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Law firm sponsor for National Portrait Gallery prize sparks controversy

The National Portrait Gallery in London (NPG) is facing criticism for accepting sponsorship from a law firm, Herbert Smith Freehills, that has represented British Petroleum (BP). Last year the NPG terminated its partnership with BP after more than 30 years, bringing to an end the oil company’s controversial sponsorship of the gallery’s annual Portrait Award. BP had sponsored the prize since 1990.

The prize, for which the winner receives £35,000, will now be known as the Herbert Smith Freehills Portrait Award. The Guardian reports however that Herbert Smith Freehills has an “oil and gas” team whose clients include BP, Chevron and the China National Petroleum Corporation. The company website outlines for instance how the company advised BP on its first major investments in Mauritania and Senegal through a $1bn deal with Kosmos Energy.

A spokesperson for the environmental campaign group XR (Extinction Rebellion) reportedly said: “By taking money from Herbert Smith Freehills, a law firm that advises oil and gas clients, the National Portrait Gallery is helping to clean up the reputation of the lethal fossil fuel industry.” Herbert Smith Freehills were contacted for comment.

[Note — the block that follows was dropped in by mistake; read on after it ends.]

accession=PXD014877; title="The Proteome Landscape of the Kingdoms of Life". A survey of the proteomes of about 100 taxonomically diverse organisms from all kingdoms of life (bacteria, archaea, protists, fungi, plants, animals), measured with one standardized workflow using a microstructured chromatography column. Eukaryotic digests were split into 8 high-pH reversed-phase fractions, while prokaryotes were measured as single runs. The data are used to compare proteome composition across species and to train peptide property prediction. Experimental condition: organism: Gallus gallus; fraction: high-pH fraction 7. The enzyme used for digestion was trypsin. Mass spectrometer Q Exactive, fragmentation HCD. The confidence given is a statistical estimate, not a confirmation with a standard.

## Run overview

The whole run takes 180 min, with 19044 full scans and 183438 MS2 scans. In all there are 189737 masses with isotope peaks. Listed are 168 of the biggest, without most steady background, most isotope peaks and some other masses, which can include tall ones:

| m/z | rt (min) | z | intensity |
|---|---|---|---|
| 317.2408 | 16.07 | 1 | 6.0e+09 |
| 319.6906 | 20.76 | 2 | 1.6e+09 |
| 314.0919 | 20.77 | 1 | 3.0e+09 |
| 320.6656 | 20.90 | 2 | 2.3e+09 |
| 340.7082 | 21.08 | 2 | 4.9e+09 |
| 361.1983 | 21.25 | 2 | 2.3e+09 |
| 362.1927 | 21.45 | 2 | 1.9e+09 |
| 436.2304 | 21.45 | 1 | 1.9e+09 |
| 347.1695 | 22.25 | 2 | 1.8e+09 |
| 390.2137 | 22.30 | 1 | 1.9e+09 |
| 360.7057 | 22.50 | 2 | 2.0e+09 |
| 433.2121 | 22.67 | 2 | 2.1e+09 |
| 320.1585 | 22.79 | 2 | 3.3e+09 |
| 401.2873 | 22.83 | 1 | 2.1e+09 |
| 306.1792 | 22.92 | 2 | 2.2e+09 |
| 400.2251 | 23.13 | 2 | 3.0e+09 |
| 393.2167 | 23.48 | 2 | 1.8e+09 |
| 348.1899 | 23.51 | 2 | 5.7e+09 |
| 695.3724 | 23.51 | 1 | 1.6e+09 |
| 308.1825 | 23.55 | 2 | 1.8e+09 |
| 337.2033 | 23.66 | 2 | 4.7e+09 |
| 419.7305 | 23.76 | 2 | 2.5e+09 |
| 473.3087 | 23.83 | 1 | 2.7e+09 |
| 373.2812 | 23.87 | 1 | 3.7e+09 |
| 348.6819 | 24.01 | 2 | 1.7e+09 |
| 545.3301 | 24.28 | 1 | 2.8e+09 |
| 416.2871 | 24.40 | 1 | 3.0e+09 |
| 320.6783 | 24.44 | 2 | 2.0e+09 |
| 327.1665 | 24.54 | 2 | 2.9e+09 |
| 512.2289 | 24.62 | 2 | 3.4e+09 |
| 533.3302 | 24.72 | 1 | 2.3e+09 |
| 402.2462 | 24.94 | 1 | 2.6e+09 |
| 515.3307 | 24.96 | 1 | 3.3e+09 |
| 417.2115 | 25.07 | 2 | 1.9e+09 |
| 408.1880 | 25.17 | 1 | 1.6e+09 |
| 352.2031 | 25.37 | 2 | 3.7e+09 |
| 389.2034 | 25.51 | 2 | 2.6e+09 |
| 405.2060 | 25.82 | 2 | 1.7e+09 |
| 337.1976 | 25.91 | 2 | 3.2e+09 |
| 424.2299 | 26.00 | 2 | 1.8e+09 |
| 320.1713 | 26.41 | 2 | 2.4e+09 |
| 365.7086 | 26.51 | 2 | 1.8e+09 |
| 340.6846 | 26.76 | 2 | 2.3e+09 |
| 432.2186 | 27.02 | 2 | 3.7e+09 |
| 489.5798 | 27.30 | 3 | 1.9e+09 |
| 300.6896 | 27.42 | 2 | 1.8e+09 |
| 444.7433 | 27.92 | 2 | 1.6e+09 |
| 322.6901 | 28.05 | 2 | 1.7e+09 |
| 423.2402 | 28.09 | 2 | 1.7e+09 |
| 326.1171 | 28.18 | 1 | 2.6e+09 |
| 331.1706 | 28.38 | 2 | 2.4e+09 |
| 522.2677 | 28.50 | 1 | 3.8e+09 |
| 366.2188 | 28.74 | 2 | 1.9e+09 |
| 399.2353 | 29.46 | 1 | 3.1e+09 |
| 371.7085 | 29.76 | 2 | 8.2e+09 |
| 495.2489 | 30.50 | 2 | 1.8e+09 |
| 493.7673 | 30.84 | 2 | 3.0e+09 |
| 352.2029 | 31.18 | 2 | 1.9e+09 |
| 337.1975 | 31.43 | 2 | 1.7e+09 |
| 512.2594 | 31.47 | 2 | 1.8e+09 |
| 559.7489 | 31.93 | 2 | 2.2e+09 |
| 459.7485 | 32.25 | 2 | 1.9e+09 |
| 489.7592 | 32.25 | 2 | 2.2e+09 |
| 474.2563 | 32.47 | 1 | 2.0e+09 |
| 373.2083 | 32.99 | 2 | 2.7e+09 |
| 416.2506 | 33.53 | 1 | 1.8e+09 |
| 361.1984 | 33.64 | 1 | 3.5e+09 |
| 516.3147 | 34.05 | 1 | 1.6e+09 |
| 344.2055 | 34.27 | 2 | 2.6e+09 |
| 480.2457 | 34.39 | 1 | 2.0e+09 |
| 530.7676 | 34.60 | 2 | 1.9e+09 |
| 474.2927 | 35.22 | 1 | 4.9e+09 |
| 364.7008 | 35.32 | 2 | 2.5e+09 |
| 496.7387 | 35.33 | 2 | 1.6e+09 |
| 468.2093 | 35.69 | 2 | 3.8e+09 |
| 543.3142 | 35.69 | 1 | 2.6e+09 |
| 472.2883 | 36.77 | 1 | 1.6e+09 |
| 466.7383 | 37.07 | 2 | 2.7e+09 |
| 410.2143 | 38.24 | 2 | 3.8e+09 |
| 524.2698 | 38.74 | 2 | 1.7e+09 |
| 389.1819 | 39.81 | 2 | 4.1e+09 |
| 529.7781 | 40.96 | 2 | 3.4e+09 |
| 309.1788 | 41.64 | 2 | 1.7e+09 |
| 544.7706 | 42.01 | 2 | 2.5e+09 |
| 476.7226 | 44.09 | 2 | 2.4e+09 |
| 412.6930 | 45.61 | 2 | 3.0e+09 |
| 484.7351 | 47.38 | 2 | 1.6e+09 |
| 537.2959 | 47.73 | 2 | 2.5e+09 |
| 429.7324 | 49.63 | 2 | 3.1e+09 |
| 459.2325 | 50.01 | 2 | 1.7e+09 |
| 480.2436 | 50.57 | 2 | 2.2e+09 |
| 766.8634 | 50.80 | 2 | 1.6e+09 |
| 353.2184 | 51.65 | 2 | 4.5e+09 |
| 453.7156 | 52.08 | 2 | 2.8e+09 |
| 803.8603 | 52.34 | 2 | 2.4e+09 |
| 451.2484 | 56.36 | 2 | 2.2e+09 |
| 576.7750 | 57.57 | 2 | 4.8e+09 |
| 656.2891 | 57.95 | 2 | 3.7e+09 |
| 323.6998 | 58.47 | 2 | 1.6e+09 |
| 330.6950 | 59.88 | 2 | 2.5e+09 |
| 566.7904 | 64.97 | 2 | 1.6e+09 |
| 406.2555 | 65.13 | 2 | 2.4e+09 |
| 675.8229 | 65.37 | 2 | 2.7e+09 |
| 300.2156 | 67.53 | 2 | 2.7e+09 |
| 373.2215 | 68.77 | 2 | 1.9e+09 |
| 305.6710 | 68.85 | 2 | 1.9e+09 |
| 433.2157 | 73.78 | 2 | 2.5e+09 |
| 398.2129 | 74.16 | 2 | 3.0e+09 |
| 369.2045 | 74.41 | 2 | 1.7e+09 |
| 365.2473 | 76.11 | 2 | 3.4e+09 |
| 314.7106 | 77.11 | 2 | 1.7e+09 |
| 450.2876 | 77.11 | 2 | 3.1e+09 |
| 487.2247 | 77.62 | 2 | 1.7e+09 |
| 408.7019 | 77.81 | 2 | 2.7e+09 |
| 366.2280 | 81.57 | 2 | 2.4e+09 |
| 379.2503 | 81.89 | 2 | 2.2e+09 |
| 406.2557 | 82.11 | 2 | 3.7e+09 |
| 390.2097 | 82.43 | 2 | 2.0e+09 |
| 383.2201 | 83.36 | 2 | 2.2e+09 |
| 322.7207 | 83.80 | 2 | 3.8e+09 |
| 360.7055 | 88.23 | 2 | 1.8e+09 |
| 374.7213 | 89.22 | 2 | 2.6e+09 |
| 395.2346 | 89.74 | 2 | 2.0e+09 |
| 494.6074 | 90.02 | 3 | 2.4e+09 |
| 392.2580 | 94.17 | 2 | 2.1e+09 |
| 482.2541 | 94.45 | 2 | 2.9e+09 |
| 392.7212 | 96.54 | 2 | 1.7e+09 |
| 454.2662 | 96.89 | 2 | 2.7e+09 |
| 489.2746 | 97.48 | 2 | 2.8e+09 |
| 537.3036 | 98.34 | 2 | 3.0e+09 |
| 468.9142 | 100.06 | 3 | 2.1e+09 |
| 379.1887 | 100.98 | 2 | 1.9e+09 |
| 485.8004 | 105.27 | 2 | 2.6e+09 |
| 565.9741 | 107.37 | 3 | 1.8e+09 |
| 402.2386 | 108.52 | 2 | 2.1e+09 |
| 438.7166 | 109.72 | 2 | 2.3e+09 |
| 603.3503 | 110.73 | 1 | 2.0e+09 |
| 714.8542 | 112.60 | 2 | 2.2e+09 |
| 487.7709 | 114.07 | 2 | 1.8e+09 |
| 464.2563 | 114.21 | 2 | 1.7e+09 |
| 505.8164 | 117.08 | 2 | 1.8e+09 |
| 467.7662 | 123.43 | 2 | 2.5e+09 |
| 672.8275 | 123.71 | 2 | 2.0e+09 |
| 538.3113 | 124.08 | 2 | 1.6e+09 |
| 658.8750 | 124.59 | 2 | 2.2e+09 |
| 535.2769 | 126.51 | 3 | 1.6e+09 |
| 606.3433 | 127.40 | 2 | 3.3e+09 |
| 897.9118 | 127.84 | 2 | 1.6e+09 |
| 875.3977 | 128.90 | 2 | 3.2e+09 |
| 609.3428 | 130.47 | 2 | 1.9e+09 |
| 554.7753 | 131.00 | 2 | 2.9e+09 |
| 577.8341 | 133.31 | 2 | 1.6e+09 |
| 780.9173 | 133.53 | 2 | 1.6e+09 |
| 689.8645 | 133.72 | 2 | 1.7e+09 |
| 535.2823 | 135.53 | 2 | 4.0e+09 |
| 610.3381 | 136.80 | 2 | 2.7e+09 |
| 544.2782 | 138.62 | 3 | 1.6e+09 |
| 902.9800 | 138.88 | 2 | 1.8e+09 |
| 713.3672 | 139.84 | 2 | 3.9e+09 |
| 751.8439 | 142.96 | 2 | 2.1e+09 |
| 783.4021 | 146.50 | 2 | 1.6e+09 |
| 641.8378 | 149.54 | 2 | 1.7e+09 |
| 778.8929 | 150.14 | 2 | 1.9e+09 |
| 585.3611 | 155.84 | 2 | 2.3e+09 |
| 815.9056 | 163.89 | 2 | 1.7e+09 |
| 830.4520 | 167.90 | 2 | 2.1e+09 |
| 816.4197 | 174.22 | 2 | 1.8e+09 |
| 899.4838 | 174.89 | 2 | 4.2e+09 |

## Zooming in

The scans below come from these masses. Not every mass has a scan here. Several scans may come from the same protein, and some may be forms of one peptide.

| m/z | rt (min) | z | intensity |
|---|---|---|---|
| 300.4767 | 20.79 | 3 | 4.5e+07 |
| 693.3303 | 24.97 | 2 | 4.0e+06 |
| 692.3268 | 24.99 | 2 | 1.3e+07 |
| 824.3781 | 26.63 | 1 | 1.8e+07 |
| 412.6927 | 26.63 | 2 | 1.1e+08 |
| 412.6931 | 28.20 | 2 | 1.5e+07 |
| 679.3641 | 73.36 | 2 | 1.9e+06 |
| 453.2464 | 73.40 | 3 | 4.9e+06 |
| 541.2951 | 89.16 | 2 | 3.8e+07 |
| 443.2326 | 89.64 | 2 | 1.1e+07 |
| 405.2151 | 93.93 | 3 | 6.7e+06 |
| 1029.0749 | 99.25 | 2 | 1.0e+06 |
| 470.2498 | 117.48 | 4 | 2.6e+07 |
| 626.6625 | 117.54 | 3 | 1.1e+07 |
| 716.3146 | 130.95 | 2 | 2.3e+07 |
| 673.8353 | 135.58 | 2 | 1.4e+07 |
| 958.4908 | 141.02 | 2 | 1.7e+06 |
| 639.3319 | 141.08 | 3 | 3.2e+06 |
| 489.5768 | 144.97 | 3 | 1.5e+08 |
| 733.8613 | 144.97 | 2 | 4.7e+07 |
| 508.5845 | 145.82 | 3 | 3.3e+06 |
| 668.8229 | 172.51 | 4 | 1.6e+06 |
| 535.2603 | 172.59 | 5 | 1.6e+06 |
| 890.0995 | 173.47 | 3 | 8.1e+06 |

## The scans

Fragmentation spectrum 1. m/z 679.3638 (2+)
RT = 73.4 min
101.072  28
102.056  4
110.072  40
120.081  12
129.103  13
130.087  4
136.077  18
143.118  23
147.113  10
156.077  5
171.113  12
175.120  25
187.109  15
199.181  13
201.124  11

A spokesperson for the National Portrait Gallery tells The Art Newspaper that as a charity, part-funded by government, which has to raise 70% of the funds needed to run the gallery, it actively seeks sponsorships and corporate funding to support core activities, including exhibitions and programmes.

“Herbert Smith Freehills have been a longstanding supporter of the gallery for the last 20 years. Their support of the new Herbert Smith Freehills Portrait Award builds on this relationship and will ensure that our prestigious painting competition remains free to visit, while supporting both up and coming and established artists,” the spokesperson adds.

Nicholas Cullinan, NPG director meanwhile told The Times: “I think you would be hard pressed to find any bank or law firm that didn’t have investments [in energy] so I think we just have to be careful because fundraising has always been about turning private wealth into public good and doing that while also acting in the public interest.” He also said that the museum had “red lines” regarding who it would accept money from.

The NPG recently accepted a £10m gift towards its recent Inspiring People redevelopment from the foundation established by the British-American businessman Leonard Blavatnik. To recognise the donation, the Trafalgar Square institution has renamed its first floor the “Blavatnik Wing” where nine galleries have been refurbished.

The NPG reopened in June after the three-year refurbishment which was backed by a raft of sponsors including Herbert Smith Freehills, the Garfield Weston Foundation (whose founder made a fortune in food processing and distribution) and the Ross Foundation (founded by David Ross, the co-founder of telecommunications company Carphone Warehouse). The National Lottery Heritage Fund also contributed.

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